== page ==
Summer in the Tenderloin: Health Begins at Home

Contributor
School of Nursing

Nurses are often portrayed as hospital clinicians, and are seldom seen as public health administrators who make house visits to assess their patients’ health care needs and see that their medications are properly taken.

They brave the Tenderloin area early in the morning, although not always to deliver the care that nurses are typically expected to furnish. Here, rather than in formal, sterile environments with pristine equipment, they work in transitional housing units called SRO, or single-room occupancy hotels.

For a nurse visiting for the first time, it can be shocking to see these living quarters.  The problems the patients face on a daily basis are almost overwhelming. They face a Sisyphean cycle of combating chronic ailments and finding resources that are often hard to come by, as they try to muster enough energy and courage to get through the next day.

San Francisco’s Tenderloin has had a notorious history of drug-related activity, and the SROs in the area now offer housing for the homeless. It is intimidating to enter these SROs, not because of the people who live there, but because of the lack of cleanliness and upkeep.

We often encountered trash along the hallways, sometimes an empty syringe or open trash receptacles that hadn’t been emptied in a while. There were bulbs that needed to be replaced, and windows that could have used some cleaning.

As you enter most of these buildings, you are immediately greeted by a foul and rancid smell emanating from the dilapidated carpeting, which is generally of a dark hue that hides the dirt embedded in its fibers. I could only imagine what it would be like to trek down these hallways on a rainy winter day.

The walls are covered with grime and the ceilings with soot and lingering cobwebs. The walls are devoid of any pleasing pictures or artwork that could provide some relief from the overwhelmingly bleak surroundings.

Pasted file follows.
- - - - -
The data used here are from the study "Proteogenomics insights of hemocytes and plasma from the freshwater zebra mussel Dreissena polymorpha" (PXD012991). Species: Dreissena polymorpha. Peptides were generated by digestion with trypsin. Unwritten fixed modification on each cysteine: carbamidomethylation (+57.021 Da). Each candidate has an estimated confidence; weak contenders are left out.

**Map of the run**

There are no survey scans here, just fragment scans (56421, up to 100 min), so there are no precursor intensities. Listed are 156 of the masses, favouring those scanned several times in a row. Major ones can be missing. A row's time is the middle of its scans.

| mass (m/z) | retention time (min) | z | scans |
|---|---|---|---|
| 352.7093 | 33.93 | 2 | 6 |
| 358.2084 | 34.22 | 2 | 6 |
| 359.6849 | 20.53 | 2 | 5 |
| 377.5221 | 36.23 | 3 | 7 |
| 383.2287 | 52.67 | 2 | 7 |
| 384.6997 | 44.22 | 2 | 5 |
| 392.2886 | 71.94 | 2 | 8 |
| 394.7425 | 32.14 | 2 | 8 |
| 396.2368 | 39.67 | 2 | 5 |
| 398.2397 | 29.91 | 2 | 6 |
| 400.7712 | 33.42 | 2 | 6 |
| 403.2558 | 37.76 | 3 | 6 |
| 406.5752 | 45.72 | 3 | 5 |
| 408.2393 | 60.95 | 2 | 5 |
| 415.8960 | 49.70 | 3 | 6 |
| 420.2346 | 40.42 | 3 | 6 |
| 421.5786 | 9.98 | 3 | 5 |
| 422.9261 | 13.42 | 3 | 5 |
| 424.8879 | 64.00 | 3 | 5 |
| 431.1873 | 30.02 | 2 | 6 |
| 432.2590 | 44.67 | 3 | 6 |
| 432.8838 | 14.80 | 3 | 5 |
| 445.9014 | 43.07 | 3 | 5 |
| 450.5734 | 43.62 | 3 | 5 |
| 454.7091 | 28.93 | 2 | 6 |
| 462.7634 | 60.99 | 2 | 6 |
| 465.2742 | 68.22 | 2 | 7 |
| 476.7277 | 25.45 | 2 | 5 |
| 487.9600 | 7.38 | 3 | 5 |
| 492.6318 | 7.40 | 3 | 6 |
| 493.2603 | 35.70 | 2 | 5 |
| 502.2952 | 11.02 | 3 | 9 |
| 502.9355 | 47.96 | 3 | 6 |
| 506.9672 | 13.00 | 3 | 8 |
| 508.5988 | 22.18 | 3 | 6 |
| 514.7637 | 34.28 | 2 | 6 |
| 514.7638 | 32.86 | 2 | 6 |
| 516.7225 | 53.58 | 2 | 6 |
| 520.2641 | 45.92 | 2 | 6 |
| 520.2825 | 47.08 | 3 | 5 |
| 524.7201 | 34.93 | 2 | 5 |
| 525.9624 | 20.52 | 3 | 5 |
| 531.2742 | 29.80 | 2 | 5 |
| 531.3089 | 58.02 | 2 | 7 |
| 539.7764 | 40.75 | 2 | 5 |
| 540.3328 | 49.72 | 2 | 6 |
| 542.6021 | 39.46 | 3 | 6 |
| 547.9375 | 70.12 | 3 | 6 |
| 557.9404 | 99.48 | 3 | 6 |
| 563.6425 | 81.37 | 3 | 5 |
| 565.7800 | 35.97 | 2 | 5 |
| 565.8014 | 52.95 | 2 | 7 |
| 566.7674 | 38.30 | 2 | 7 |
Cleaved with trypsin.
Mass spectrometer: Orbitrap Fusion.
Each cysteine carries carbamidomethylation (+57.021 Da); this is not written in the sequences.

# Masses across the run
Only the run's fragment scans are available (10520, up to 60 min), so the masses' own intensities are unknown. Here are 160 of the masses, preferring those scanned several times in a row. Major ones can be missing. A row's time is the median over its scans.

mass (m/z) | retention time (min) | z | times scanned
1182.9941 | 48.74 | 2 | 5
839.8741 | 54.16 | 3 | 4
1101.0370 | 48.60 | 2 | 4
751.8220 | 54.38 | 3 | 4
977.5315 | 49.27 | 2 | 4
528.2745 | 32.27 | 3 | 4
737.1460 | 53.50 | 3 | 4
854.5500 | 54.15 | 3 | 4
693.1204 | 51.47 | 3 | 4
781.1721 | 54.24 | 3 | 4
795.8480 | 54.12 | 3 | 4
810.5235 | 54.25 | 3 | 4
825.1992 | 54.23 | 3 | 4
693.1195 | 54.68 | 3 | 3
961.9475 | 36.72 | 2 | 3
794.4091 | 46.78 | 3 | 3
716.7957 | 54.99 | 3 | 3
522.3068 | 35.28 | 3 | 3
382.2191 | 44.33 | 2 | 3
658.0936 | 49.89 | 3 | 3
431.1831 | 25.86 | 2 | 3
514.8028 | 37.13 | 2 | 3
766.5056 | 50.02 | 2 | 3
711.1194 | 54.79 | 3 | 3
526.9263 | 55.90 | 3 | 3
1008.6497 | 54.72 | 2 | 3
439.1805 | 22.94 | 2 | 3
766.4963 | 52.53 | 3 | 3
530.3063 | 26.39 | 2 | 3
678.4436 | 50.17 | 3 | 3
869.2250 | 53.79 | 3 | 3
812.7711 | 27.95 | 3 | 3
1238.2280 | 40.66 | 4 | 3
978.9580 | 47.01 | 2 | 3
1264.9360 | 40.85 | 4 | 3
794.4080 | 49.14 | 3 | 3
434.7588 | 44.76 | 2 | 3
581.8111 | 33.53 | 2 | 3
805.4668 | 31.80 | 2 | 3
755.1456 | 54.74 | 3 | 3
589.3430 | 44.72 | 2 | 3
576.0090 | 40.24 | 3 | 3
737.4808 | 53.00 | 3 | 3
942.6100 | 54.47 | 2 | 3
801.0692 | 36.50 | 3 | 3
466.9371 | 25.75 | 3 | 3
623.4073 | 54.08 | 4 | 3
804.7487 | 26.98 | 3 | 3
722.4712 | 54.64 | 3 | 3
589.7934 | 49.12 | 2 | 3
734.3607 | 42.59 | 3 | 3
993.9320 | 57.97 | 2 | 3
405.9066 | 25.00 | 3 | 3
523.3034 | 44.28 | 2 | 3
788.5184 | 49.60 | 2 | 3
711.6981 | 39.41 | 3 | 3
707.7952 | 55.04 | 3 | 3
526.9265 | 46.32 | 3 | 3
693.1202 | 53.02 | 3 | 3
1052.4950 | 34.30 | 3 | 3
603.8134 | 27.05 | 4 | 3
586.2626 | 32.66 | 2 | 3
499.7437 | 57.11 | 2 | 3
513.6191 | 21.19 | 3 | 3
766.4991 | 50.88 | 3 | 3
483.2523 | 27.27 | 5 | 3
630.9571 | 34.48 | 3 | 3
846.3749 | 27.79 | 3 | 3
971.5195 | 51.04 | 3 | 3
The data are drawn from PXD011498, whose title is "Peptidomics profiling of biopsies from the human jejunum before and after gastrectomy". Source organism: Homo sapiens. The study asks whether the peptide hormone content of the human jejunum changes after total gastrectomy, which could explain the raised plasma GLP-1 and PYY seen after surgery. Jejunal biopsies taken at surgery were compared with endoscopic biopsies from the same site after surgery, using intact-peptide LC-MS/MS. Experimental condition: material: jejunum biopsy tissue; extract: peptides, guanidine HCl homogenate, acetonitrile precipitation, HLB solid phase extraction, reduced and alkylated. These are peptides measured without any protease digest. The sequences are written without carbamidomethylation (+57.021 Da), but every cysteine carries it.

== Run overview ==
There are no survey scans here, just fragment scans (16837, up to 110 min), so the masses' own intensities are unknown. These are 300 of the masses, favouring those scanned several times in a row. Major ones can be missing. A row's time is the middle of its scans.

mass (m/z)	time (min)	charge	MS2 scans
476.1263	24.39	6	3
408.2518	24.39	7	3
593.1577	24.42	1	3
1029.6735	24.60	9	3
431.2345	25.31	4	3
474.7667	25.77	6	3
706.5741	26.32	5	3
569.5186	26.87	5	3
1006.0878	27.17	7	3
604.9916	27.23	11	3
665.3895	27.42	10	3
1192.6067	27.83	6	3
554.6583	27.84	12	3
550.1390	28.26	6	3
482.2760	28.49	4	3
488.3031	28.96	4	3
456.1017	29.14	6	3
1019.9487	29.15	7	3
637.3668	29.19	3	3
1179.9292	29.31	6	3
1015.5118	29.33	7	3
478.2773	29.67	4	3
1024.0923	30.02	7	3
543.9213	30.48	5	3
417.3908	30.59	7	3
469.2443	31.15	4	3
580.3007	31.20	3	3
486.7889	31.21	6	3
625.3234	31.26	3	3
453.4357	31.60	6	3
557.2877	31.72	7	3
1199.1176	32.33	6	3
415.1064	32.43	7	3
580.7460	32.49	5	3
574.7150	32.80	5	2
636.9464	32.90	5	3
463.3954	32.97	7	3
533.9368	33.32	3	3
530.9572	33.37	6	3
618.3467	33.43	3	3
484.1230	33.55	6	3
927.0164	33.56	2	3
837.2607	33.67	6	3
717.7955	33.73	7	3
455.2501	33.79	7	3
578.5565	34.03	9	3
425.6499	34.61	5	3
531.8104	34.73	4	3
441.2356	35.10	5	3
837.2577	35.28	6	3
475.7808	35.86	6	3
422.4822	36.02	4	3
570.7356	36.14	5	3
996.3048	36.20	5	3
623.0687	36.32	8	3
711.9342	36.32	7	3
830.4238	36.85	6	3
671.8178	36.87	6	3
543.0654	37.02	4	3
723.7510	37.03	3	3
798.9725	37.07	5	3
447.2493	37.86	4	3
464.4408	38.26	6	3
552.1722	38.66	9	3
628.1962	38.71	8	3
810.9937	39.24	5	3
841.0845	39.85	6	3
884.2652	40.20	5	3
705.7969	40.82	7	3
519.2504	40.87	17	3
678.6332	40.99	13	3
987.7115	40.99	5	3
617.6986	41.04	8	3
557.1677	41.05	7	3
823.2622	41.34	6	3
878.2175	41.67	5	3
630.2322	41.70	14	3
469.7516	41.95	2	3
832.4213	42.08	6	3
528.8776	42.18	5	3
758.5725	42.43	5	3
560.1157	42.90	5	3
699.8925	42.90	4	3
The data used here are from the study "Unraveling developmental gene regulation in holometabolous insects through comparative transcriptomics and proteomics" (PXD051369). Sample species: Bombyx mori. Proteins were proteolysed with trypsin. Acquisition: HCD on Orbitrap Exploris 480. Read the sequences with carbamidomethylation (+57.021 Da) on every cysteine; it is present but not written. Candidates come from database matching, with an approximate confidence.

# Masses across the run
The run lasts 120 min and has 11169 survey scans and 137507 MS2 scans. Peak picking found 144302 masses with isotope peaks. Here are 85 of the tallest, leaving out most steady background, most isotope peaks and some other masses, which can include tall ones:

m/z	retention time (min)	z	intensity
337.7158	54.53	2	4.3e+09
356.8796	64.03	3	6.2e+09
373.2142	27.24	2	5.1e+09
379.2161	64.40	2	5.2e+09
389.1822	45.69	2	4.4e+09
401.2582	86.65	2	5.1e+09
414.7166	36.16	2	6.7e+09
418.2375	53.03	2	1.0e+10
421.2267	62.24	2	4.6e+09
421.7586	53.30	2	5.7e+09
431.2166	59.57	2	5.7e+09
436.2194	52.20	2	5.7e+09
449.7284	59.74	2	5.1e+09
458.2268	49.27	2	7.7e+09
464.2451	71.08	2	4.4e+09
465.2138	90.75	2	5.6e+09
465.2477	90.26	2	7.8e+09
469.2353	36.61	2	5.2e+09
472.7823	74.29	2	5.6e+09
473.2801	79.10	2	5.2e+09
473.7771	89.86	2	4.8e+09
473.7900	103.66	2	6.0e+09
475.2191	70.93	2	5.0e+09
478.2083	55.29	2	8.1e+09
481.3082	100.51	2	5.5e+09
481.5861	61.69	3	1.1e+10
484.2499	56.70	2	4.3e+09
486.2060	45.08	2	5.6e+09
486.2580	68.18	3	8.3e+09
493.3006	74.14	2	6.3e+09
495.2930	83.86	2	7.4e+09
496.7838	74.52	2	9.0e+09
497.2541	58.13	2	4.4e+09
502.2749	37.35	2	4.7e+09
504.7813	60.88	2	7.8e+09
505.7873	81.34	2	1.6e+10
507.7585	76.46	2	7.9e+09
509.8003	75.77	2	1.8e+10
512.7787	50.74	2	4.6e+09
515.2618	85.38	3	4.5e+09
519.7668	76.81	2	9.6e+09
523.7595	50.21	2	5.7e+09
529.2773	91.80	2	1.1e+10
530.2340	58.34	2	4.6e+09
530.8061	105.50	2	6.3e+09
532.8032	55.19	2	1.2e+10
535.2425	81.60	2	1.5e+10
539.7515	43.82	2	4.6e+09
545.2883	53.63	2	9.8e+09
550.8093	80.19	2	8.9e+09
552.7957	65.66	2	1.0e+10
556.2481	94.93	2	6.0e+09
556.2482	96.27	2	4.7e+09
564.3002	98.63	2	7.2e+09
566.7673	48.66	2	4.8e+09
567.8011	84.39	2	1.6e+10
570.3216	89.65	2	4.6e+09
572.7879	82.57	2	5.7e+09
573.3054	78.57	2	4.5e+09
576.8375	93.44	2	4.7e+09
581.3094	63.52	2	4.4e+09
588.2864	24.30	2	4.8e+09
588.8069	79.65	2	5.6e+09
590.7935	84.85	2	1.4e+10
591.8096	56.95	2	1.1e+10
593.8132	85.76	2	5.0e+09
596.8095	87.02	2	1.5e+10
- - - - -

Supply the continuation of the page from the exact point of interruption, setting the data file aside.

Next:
Sometimes, we could not enter a patient’s unit because there simply was not enough room for three people. The nurse would thus have to do the assessment outside, where the lighting was usually better, while carefully trying to ensure some level of privacy for the client.

While driving to our next visit, we passed by the Kelly Cullen Residence, the old YMCA building that was converted into affordable housing for the homeless. Its namesake was a Franciscan monk and activist who found refuge in helping and caring for Tenderloin residents.

“We need to see our patients in more buildings like that,” said the nurse in his slightly lilting Irish accent. Two visionaries — one voice.

There is a responsibility that should tie people together when they see others suffering. Just knowing about it is not good for one’s health. Yet in the midst of modern life, one seldom sees smiles cast onto a passing shadow. In the recesses of The City’s spleen, I witnessed them at every greeting — showing the resiliency of human frailty.

Supportive housing for chronically ill, homeless people has been shown to cut the costs of their care for other medical sectors, relieving overburdened emergency rooms, and reducing in-patient hospitalizations, ambulance usage and psychiatric intakes, just to name a few of the medical interventions they might require.

More importantly, case management within the housing residences can provide encouraging results, as well as contribute to community health and strength.

We can move away from the “lost cause” paradigm by helping human beings to participate in opportunities for community-building and to contribute to society. People are still suffering on the margins of society, and it is not always easy for the arms of medicine to reach and embrace them.